Quick guide to IPv6 Unicast addresses

Goals

This is a very quick guide of IPv6 Unicast Addresses. Please note that this is my understanding of IPV6 and might not be fully correct (please comment below if you want to improve this post). Please note that this post only talks about Unicast IPv6 addresses, not Anycast or Multicast. This post assumes that you have a good understanding of IPv4.

IPv6 Format

IPv6 addresses have a size of 128 bits (compared to the IPv4 32 bits) and are written in hexadecimal format. Since even in hexadecimal format IPv6 address can be very long there are some rules to shorten them:

Rule:1 Discard leading Zero(es)

Rule:2 If two of more blocks contains consecutive zeroes, omit them all and replace with double colon sign ::

IPv4 “equivalents”

Although not entirely correct, I found it useful to compare the scope of IPv4 addresses to IPv6 Unicast addresses:

IPv4 scope IPv4 example IPv6 IPv6 example Notes
Link Local169.254.0.0/16 Link Local fe80::/64 This would be your Windows APIPA, Linux Avahi or Apple Zeroconf IPv4. IPv6 Link Local addresses start with FE80:
Private address 192.168.0.0/16,10.0.0.0/8 or 172.16.0.0/12 Unique Local FD00::/8 Local IPv6 address are really FC00::/7, since the 8th bit or Local “L” flag is not defined the first eight bits become FD
Public Address 8.8.8.8 Global Unicast 2001:4860:4860::8888 Globally routable and reachable Internet addresses

IPv6 uses in most cases a version of the device’s hardware MAC address in the address itself using the Modified EUI-64 interface identifier. So let’s start with the nitty-gritty.

How to get the Modified EUI-64:

Start with the MAC address of the interface and stick the 16 bit hex value of 0xFFFE to get the EUI-64 and invert the 7th most significant bit to get the Modified EUI-64.

For example if the MAC address is:

00:CE:39:CD:7F:20

Stick FF:FE in the middle to get the EUI-64 notation:

00:CE:39:FF:FE:CD:7F:20

The first eight bits, the 00 in hex form, would be:

0000 0000

and invert the most significant 7th bit to get the first eight bits:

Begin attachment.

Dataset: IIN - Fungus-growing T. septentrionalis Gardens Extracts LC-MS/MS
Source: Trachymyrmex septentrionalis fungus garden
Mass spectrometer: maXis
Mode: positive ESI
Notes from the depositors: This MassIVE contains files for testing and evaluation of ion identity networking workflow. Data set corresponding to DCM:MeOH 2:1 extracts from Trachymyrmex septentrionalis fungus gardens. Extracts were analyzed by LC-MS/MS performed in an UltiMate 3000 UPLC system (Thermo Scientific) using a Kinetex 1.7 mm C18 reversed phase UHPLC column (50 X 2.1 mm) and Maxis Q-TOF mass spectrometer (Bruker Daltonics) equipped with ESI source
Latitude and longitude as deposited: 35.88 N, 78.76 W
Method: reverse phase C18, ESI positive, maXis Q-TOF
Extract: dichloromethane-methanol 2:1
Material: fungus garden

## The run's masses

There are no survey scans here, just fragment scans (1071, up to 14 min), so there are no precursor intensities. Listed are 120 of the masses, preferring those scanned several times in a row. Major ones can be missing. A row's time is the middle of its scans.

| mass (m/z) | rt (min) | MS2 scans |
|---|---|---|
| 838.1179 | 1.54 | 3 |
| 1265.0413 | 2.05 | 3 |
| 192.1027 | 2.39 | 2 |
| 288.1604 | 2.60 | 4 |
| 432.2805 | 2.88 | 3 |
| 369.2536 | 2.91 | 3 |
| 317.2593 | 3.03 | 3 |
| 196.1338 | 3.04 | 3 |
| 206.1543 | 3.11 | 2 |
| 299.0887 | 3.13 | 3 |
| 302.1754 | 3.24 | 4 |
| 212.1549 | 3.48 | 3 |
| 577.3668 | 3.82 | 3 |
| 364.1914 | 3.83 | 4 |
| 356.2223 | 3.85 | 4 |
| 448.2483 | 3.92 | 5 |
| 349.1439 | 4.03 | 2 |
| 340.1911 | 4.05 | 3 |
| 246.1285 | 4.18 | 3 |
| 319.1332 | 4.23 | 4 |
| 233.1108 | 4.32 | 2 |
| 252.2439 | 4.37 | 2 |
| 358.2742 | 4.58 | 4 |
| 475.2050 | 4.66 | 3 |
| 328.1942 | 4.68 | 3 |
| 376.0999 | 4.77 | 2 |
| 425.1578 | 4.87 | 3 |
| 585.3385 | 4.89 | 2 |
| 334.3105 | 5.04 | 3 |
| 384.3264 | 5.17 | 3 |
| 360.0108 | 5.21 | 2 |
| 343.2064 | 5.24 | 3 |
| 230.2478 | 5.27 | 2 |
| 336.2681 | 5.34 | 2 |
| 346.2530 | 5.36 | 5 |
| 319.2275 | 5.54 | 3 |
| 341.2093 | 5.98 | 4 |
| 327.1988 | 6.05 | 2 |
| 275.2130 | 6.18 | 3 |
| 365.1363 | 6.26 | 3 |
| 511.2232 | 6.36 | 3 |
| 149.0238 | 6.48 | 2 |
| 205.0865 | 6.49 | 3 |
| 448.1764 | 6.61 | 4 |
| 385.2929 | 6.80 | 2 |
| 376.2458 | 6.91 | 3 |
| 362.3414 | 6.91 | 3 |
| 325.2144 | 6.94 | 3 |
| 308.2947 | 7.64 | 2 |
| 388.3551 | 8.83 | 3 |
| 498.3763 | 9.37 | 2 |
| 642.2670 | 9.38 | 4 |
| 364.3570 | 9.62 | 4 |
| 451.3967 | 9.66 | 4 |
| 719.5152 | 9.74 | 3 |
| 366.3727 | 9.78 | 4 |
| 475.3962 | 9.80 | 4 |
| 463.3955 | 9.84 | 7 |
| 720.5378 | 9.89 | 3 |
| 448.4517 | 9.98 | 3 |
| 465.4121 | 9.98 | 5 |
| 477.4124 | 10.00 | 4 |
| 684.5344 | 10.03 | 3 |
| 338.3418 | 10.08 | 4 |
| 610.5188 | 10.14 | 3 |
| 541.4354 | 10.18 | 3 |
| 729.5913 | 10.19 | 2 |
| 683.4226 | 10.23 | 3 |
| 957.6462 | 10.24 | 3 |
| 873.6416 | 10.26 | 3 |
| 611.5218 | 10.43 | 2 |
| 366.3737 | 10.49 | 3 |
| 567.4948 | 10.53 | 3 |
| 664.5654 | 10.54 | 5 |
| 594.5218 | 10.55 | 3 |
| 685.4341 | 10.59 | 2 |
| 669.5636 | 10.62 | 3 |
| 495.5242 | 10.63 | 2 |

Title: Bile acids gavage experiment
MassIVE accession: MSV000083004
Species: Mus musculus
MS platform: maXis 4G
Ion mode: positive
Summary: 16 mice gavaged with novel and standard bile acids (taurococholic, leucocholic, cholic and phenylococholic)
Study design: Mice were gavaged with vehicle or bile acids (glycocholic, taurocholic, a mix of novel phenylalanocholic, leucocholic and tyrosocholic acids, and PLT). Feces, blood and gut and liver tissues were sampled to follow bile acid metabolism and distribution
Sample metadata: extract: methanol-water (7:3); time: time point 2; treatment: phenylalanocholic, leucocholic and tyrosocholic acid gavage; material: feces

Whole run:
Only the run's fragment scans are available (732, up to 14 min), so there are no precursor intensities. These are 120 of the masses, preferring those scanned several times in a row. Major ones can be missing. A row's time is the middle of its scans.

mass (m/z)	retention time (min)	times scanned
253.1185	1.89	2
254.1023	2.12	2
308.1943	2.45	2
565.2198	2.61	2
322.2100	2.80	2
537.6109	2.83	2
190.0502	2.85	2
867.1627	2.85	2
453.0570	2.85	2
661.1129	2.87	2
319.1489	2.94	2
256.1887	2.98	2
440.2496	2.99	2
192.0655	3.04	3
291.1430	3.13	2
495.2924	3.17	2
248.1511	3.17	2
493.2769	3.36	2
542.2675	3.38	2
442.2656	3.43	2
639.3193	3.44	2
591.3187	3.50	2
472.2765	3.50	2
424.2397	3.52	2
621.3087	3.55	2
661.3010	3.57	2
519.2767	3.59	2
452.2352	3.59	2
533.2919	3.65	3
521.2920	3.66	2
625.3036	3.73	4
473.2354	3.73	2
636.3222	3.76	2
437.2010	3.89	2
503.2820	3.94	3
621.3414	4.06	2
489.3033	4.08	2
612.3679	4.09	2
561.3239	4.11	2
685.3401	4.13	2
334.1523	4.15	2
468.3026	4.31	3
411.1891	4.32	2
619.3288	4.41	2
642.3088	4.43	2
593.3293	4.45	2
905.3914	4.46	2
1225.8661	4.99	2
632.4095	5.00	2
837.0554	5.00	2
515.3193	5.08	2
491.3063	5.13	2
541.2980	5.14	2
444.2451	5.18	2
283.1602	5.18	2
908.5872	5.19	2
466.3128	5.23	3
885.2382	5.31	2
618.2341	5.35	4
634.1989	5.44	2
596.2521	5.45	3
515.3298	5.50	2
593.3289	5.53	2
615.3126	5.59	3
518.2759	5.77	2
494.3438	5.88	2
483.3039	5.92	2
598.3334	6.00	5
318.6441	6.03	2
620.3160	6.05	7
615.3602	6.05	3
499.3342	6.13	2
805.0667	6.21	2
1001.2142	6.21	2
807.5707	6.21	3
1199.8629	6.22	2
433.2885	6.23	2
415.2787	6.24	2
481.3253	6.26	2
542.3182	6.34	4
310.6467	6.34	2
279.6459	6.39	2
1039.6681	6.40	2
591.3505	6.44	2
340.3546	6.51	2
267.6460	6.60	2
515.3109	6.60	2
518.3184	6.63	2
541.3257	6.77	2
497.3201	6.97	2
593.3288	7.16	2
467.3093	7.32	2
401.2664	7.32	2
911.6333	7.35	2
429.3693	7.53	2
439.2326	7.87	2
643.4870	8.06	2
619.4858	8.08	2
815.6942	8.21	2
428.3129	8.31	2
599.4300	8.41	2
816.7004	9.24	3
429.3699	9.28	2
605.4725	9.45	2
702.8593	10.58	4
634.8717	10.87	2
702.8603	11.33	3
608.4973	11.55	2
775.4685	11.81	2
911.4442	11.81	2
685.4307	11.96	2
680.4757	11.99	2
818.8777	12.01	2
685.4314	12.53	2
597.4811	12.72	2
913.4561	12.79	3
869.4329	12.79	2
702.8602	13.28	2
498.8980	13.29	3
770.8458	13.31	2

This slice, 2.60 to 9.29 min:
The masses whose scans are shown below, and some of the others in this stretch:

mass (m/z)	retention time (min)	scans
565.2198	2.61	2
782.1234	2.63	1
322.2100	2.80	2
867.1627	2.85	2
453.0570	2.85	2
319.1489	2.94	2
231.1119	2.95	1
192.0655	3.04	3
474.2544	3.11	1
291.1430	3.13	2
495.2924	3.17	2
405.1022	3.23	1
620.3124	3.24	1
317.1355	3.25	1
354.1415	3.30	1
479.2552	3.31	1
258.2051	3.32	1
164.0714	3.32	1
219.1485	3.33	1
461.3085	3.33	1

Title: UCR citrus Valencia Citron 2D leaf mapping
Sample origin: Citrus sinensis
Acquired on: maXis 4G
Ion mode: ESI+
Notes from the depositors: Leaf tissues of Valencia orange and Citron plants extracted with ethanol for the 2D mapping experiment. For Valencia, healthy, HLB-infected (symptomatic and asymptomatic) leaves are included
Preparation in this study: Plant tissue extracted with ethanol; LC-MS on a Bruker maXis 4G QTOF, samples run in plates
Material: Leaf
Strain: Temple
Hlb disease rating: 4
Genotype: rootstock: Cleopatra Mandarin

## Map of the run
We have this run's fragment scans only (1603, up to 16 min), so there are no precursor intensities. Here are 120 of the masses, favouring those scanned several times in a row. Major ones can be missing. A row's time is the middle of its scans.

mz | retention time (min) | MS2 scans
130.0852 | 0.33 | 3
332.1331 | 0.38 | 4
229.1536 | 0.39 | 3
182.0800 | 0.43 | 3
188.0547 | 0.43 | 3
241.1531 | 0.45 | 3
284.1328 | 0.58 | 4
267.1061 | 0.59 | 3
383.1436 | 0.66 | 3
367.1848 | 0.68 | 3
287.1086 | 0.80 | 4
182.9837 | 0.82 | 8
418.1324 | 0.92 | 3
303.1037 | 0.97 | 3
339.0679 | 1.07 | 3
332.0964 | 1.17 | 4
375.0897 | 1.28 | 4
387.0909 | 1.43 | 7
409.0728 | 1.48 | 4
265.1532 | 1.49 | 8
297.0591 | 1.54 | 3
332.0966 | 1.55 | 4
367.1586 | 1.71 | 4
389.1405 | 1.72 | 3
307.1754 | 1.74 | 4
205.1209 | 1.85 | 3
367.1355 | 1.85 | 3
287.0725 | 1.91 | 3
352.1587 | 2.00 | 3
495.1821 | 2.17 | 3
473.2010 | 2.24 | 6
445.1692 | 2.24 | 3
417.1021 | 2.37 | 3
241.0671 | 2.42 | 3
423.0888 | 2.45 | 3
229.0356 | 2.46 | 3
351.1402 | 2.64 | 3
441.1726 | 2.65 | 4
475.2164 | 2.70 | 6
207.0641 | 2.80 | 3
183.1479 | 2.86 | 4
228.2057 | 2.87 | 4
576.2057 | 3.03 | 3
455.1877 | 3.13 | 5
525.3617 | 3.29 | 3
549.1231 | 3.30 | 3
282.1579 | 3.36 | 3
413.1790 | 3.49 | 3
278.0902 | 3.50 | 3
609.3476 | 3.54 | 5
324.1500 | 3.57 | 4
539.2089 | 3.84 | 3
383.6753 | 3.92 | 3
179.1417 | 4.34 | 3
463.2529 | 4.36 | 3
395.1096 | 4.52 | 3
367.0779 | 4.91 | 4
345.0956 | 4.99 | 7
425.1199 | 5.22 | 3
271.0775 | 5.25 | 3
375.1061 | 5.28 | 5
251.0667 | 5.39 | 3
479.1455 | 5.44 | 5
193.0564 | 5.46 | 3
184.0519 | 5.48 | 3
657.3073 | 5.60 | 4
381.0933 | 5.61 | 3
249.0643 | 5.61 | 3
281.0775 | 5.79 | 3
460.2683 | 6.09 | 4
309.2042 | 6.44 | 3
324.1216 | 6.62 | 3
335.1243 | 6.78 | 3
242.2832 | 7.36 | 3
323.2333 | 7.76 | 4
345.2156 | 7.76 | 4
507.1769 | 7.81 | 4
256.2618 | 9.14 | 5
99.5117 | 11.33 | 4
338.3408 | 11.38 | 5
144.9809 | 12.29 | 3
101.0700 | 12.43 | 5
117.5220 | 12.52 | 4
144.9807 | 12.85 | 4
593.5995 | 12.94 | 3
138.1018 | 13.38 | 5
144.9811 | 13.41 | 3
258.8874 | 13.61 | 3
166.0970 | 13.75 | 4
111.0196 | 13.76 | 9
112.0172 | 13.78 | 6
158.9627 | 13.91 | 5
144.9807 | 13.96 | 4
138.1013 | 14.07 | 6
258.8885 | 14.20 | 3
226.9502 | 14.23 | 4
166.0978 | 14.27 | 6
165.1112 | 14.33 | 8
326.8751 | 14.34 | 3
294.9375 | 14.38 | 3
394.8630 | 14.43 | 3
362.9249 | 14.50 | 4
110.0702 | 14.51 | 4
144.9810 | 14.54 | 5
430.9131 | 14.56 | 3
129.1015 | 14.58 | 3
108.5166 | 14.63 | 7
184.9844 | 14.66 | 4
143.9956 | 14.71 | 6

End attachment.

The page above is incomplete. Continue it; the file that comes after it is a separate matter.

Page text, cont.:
0000 0010

Going back to hex notation the first eight bits would be:

02

So the Modified EUI-64 would be:

02:CE:39:FF:FE:CD:7F:20

I have not found an online tool that just does this part of an IPv6 address, the closest I coudl find was this site, just use everything after FE80::.

You will need the Modified EUI-64 to build your different IPv6 addresses.

Link-Local

Scope: Link Local

Hexadecimal format:

FE80: 0000:0000:000 Modified EUI-64
16 bits 48 bits 64 bits

For example if the MAC address is:

00:CE:39:CD:7F:20

The link local address would be:

FE80: 0000:0000:0000: 02CE:39FF:FECD:7F20
16 bits 48 bits 64 bits

or

fe80:0000:0000:0000:02ce:39ff:fecd:7f20

shortened using IPv6 shortening rules to:

fe80::02ce:39ff:fecd:7f20

Unique Local

Scope: Organizational or Site

Hexadecimal format:

FD Global ID Subnet ID Modified EUI-64
7 bits + “L” bit (not defined yet) 40 bits 16 bits 64 bits

Unique Local IPv6 addresses are meant to be private to an organization but they still need to be unique, so the Global ID portion must be “random”. Using a random process you can generate a Global ID that statistically very unlikely to be duplicated. IETF has a suggested method (RFC4193) to generate unique addresses that is worthy a Nerd Pulitzer (no disrespect meant, just read the process at the end of RFC4193 to get an idea).

Fortunately there is a website for that, go to:

https://cd34.com/rfc4193/

and input your MAC address, for example:

00:CE:39:CD:7F:20

The results will be:

“Your Private IPv6 network is:

fd5c:0e7f:1e67::/48

giving you access to the to the following /64s:

fd5c:0e7f:1e67:0::/64 through fd5c:0e7f:1e67:ffff::/64“

In expanded form your network will be:

FD5C:0E7F:1E67:0000:0000:0000:0000:0000

The above means that your Global ID is:

5c:e7f:1e67

and you can make your the Subnet ID whatever are your requirements for your network, say, very creatively, 0000

The Unique Local address would be:

FD 5c:e7f:1e67 0000: 02CE:39FF:FECD:7F20
7 bits + “L” bit (not defined yet) 40 bits 16 bits 64 bits

or

FD5c:e7f:1e67:0000:02CE:39FF:FECD:7F20

shortened using IPv6 shortening rules to:

fd5c:e7f:1e67:0:2ce:39ff:fecd:7f20

Global Unicast

Scope: Global

Hexadecimal format:

Global Routing Prefix Subnet ID Modified EUI-64
48 bits 16 bits 64 bits

For example if the MAC address is:

00:CE:39:CD:7F:20

The Global Routing Prefix is:

2603:B9C0:9CC6

The Subnet ID is:

25AC:

The Global Unicast address would be:

2603:B9C0:9CC6: 25AC: 02CE:39FF:FECD:7F20
48 bits 16 bits 64 bits

or

2603:B9C0:9CC6:25AC:02CE:39FF:FECD:7F20

shortened using IPV6 shortening rules to:

2603:b9c0:9cc6:25ac:2ce:39ff:fecd:7f20

Final Thoughts

I hope that this post was useful and made your life easier, if not, please leave a comment and I will try to answer if I can, but I cannot guarantee that I will, since I have a job, a family and several money-sucking hobbies. If you would like commercial support, please contact me privately.

References:

https://www.tutorialspoint.com/ipv6/ipv6_address_types.htm

https://ben.akrin.com/?p=1347

https://www.ultratools.com/ipv6Tools

https://www.vultr.com/resources/mac-converter/

https://cd34.com/rfc4193/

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